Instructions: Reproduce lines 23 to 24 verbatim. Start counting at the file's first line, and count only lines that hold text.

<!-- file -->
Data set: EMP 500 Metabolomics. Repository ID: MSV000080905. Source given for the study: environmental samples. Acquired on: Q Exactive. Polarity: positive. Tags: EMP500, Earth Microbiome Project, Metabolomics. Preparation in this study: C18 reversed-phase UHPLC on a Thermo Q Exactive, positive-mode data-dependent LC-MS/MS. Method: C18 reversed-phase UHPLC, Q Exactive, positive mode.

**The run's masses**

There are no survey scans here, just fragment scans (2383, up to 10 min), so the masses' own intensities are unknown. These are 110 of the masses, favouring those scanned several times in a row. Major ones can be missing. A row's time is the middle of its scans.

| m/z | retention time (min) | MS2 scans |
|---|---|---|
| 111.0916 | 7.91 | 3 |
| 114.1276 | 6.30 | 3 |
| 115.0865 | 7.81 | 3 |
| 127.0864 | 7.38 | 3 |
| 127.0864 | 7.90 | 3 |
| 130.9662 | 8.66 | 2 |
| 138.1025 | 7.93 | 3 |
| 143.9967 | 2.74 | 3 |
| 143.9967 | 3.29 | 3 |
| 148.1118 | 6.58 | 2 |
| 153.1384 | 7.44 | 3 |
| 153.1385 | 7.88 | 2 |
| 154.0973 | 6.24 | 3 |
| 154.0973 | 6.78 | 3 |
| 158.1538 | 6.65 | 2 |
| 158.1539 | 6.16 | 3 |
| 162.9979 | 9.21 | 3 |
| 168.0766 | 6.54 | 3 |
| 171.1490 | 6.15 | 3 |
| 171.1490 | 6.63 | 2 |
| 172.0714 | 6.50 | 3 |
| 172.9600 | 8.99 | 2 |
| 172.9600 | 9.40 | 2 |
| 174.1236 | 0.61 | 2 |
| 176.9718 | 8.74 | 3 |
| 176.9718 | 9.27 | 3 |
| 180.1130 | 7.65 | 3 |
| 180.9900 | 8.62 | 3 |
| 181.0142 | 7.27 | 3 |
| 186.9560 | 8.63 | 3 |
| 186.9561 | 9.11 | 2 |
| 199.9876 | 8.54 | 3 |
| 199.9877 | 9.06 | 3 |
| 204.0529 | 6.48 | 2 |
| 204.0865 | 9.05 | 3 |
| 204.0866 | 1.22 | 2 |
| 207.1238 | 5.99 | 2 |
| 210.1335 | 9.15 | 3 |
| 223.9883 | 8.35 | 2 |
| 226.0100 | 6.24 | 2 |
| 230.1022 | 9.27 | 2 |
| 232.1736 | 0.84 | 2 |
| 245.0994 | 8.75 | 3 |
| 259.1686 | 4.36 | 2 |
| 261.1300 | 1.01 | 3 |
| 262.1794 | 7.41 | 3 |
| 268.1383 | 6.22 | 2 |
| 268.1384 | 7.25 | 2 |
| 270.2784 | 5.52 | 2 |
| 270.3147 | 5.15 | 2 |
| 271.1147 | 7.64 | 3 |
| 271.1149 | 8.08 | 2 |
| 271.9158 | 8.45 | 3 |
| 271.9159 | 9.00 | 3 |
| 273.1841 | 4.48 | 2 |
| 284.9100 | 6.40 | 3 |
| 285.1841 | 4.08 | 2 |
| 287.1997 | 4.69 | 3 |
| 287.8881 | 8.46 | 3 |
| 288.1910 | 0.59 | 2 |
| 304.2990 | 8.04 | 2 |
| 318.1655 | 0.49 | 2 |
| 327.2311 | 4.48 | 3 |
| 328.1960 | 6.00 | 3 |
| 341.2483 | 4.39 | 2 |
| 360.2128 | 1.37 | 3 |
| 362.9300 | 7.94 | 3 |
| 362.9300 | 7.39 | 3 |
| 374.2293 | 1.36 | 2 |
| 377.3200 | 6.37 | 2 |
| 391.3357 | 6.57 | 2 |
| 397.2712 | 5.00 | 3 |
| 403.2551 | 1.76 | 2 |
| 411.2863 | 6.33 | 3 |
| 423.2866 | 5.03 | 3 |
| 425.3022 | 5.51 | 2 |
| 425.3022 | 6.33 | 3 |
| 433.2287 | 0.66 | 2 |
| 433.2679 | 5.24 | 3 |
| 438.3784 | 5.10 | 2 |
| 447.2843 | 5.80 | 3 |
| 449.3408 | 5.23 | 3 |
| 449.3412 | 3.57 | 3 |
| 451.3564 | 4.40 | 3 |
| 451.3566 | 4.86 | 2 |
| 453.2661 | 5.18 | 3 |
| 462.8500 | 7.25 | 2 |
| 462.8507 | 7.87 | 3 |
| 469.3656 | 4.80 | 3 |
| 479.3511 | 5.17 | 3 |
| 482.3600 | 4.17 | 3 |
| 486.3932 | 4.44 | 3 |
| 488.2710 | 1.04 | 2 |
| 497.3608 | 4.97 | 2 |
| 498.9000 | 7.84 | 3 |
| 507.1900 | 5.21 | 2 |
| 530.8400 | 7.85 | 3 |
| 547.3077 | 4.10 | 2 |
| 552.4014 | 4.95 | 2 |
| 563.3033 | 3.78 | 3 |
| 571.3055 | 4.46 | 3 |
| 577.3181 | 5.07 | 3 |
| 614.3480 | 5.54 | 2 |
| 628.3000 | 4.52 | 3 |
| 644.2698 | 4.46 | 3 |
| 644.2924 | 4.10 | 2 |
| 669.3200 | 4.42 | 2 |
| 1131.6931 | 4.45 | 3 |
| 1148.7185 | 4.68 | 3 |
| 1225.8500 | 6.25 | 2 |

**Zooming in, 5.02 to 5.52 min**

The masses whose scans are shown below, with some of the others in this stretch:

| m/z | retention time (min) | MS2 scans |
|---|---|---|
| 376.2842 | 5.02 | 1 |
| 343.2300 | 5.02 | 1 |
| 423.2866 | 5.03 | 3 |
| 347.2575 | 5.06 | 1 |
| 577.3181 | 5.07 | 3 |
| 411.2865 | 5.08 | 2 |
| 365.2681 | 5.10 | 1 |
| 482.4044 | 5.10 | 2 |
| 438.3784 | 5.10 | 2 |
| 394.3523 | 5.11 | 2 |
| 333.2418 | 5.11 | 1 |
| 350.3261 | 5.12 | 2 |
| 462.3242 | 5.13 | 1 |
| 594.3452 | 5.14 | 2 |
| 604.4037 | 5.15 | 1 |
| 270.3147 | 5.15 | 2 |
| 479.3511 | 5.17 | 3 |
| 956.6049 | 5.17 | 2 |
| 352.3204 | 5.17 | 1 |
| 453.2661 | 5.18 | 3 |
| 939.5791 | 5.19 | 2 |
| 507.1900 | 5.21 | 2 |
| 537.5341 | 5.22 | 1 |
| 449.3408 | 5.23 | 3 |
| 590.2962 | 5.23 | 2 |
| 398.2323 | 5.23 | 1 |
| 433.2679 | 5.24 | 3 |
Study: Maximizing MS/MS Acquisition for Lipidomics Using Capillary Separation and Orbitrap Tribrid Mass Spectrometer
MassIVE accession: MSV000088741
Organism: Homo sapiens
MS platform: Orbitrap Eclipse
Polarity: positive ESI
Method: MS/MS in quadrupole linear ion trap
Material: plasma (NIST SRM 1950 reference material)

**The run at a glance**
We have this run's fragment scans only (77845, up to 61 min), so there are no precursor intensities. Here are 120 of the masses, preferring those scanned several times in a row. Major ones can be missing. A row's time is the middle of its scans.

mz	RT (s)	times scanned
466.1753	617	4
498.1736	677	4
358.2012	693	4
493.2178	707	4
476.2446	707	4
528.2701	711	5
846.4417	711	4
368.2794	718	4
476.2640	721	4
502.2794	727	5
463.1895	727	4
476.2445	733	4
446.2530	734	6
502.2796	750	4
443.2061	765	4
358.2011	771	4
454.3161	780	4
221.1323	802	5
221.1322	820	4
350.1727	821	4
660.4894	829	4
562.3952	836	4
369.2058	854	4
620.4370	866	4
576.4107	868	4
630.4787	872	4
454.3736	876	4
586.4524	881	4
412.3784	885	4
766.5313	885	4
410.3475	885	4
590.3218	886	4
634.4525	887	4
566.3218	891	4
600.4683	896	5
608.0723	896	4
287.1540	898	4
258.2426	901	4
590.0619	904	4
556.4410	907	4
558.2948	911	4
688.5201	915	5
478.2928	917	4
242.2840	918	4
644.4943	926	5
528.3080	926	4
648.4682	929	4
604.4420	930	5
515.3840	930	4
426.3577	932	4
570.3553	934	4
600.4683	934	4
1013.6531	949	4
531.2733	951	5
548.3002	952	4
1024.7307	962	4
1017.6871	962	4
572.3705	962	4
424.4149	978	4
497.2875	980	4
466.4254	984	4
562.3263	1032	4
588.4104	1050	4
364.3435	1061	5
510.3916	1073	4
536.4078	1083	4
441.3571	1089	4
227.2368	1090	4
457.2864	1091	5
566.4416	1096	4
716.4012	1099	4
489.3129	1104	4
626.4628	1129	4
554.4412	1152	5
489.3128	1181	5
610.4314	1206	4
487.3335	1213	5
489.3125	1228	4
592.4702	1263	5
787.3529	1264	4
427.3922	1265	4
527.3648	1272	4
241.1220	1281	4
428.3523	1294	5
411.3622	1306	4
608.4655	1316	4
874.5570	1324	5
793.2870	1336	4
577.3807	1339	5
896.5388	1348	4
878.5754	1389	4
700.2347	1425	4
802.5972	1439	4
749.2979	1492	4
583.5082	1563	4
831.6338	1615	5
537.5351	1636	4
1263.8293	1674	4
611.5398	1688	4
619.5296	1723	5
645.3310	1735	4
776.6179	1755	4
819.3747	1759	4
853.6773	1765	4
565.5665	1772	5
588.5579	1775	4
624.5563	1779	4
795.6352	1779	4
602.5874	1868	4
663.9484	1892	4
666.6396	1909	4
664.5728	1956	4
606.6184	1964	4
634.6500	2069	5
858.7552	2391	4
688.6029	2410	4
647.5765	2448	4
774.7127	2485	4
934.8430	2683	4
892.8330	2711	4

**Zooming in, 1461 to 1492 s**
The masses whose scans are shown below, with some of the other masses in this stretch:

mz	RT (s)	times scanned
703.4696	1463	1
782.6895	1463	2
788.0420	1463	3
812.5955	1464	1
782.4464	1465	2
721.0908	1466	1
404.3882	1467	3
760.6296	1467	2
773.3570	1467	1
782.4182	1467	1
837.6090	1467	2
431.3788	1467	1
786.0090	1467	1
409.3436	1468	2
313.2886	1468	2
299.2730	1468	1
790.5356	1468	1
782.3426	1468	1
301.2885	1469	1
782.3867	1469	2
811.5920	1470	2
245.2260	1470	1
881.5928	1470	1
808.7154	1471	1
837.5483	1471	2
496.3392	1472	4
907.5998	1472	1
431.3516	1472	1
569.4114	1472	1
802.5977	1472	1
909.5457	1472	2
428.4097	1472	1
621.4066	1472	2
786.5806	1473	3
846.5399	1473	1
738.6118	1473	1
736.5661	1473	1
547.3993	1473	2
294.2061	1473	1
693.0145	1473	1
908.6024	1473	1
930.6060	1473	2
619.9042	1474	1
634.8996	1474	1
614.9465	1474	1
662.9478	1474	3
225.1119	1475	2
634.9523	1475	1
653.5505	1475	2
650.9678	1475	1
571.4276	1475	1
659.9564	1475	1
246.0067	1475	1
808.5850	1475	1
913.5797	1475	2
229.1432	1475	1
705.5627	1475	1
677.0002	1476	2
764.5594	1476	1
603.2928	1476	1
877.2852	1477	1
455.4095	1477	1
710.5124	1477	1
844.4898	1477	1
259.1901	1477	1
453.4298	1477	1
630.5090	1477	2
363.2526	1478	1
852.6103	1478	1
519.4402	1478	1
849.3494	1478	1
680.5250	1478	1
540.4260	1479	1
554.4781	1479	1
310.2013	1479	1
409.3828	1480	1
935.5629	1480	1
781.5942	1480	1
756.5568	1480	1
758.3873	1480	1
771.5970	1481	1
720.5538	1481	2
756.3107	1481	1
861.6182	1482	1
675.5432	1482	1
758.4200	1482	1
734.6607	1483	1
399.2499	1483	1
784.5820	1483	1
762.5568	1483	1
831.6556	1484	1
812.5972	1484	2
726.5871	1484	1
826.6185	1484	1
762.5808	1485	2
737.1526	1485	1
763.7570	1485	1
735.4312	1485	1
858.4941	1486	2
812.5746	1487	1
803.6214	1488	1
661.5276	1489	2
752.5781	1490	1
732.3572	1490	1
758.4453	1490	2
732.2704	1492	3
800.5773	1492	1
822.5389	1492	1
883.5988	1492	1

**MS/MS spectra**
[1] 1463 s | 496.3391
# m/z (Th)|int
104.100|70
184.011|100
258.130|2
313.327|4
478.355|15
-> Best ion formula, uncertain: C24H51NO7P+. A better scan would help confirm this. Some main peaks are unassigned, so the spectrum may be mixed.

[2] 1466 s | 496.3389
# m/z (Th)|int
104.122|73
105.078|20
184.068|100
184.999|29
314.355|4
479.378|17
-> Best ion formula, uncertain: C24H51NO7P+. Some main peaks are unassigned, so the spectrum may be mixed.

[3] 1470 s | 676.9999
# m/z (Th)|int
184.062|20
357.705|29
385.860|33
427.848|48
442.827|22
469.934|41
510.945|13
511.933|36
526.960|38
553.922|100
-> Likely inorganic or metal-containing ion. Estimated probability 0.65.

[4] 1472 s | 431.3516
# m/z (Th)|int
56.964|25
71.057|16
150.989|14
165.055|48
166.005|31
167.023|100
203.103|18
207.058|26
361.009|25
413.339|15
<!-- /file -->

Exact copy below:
| 168.0766 | 6.54 | 3 |
| 171.1490 | 6.15 | 3 |